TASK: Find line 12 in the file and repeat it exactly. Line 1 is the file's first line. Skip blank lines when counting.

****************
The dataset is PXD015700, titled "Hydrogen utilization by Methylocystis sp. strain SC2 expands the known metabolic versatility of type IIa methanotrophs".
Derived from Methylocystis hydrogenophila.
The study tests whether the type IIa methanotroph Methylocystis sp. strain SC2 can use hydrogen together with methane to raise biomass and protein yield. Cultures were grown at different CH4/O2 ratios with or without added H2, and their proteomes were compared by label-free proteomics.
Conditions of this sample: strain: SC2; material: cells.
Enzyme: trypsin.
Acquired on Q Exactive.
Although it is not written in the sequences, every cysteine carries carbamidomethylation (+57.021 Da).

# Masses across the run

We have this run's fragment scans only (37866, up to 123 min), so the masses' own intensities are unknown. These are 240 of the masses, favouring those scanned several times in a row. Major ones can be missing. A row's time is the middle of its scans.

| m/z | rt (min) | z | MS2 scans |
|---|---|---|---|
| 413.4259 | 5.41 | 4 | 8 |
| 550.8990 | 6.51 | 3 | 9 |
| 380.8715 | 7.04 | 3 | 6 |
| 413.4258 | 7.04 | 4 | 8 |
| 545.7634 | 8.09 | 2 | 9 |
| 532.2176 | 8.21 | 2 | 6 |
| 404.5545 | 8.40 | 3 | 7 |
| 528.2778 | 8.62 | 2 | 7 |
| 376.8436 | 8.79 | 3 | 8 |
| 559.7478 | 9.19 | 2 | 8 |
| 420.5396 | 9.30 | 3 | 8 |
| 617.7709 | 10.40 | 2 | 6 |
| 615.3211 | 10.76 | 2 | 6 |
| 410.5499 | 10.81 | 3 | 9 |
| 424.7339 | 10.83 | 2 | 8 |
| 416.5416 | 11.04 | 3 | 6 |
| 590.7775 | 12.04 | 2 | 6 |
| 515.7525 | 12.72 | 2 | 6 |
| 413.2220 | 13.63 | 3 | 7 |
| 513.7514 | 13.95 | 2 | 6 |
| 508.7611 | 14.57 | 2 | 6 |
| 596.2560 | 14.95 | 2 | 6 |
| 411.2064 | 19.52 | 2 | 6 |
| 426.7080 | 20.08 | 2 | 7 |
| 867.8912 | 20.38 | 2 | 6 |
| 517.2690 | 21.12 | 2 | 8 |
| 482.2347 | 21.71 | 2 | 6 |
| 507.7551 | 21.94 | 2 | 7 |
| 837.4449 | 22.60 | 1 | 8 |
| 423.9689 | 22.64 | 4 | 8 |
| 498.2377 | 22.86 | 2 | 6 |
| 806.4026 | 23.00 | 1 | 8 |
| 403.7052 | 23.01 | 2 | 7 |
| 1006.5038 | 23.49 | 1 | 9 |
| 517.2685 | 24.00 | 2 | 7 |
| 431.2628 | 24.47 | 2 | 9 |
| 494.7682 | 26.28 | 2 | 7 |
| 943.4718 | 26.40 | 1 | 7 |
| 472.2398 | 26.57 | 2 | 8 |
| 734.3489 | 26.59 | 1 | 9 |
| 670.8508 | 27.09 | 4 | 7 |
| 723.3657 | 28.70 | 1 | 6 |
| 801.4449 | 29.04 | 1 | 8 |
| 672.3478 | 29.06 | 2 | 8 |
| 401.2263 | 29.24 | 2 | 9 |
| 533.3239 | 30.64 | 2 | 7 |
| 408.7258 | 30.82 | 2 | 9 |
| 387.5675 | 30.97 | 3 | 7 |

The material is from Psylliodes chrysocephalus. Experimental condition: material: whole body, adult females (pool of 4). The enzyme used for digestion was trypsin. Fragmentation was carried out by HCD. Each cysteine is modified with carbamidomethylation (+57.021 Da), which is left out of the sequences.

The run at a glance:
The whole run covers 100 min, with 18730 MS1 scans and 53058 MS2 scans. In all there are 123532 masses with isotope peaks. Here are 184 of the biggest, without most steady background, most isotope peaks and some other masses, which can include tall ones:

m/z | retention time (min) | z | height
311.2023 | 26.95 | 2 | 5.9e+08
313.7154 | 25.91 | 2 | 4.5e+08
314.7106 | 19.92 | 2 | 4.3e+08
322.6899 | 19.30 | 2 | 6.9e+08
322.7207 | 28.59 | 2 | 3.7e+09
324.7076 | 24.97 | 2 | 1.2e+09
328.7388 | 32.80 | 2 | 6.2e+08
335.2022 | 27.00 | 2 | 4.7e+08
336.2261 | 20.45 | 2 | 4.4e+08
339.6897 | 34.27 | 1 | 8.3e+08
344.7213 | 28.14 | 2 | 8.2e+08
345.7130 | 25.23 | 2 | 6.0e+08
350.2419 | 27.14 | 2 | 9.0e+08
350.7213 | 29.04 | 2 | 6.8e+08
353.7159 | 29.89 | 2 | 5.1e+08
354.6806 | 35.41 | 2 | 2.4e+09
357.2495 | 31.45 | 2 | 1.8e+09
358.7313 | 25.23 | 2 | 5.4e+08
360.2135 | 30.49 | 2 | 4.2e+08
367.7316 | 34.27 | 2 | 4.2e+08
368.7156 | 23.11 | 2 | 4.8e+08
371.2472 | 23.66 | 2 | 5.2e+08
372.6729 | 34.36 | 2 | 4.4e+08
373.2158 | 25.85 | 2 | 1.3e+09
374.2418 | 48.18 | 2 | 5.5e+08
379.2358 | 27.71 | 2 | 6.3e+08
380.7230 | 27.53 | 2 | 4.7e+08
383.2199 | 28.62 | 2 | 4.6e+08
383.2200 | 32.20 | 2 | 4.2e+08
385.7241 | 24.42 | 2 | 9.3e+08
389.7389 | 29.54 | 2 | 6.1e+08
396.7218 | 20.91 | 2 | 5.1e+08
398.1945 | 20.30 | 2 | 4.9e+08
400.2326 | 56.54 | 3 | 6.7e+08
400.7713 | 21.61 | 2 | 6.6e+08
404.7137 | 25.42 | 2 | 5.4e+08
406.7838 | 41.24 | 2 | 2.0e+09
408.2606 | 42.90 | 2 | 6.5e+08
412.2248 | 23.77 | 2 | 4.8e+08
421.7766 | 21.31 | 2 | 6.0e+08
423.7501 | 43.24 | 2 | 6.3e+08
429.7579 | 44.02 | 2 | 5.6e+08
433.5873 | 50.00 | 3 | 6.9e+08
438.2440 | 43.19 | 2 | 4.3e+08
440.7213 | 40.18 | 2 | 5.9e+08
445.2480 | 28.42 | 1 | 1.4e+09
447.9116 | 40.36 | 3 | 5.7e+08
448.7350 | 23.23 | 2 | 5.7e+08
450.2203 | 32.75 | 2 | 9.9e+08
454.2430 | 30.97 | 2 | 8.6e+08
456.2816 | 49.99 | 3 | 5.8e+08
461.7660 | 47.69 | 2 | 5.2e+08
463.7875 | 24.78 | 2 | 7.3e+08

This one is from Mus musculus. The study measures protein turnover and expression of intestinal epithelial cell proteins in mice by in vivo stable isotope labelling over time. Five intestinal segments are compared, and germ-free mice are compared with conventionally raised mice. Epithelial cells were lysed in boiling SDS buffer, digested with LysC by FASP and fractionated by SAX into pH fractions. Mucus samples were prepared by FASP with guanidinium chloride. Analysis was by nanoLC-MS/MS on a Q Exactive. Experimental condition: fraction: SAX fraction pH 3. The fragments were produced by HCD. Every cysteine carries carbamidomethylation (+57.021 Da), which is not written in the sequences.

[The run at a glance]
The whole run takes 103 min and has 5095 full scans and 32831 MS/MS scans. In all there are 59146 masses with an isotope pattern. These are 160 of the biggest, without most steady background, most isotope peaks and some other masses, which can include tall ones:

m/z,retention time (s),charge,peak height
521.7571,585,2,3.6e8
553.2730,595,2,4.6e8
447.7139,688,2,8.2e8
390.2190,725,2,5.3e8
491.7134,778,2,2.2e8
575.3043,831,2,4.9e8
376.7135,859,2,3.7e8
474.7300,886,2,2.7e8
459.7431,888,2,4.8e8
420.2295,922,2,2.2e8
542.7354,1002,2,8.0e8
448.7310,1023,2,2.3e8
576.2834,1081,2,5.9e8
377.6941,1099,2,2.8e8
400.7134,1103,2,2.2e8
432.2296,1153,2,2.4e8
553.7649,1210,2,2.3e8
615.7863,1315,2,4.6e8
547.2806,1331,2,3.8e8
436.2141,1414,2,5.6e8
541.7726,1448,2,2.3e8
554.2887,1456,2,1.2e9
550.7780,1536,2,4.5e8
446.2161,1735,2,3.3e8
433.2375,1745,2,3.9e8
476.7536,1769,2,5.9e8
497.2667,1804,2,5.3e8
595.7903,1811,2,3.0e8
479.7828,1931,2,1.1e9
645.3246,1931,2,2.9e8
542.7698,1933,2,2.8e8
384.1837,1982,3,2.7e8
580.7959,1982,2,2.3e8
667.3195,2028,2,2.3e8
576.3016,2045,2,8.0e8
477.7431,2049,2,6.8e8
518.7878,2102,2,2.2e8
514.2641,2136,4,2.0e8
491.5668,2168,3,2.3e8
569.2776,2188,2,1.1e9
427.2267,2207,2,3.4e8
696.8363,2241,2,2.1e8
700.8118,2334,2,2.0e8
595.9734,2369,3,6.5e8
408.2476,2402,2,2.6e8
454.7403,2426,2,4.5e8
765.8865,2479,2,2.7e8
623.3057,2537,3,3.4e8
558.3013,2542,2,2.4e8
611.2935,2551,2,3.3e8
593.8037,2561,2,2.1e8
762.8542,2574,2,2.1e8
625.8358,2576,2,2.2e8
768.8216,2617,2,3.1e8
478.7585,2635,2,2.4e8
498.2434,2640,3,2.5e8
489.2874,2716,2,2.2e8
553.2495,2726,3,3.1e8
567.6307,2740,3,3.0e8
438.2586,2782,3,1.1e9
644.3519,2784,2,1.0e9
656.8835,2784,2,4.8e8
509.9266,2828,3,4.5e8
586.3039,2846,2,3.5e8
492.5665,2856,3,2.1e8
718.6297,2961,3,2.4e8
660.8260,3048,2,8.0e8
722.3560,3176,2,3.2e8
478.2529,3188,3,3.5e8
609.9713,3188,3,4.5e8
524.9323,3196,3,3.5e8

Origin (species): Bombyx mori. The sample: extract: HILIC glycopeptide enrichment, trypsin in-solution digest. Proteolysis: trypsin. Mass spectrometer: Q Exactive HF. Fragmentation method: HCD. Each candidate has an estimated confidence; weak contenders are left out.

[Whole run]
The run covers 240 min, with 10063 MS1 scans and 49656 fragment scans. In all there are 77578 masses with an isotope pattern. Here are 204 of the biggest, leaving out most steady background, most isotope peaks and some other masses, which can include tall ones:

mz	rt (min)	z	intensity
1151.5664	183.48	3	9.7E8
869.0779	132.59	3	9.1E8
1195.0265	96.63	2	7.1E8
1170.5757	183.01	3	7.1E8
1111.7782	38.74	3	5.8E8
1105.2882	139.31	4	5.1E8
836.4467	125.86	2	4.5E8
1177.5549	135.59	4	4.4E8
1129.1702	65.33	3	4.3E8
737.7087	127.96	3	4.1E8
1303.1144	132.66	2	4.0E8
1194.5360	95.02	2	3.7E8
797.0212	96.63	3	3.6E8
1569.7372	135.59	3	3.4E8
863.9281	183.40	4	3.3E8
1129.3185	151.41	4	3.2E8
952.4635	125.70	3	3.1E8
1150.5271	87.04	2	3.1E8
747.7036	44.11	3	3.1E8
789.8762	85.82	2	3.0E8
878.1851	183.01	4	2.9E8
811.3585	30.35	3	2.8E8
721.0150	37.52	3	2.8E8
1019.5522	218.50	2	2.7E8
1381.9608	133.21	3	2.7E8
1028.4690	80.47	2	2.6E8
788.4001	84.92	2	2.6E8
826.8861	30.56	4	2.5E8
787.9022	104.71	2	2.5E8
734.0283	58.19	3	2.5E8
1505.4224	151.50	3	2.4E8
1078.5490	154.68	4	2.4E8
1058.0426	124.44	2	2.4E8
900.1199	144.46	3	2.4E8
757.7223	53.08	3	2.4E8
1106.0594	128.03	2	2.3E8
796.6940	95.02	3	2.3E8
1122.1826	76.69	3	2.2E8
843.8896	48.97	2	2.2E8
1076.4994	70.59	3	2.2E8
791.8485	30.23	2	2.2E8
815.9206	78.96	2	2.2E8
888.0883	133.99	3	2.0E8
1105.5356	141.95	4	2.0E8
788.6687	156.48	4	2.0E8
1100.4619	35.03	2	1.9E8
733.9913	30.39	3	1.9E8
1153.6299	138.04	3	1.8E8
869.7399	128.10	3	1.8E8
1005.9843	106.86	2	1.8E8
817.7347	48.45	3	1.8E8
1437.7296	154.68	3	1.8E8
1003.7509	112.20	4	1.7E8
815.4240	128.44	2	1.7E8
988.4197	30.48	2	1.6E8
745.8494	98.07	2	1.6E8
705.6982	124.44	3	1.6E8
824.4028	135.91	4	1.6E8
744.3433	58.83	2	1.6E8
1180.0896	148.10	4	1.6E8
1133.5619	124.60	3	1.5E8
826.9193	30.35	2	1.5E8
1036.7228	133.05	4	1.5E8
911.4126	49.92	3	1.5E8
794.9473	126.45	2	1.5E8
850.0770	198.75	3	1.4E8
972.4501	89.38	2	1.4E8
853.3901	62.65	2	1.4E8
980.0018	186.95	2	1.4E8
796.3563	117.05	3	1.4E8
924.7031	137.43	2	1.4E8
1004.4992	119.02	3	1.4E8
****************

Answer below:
| 413.4259 | 5.41 | 4 | 8 |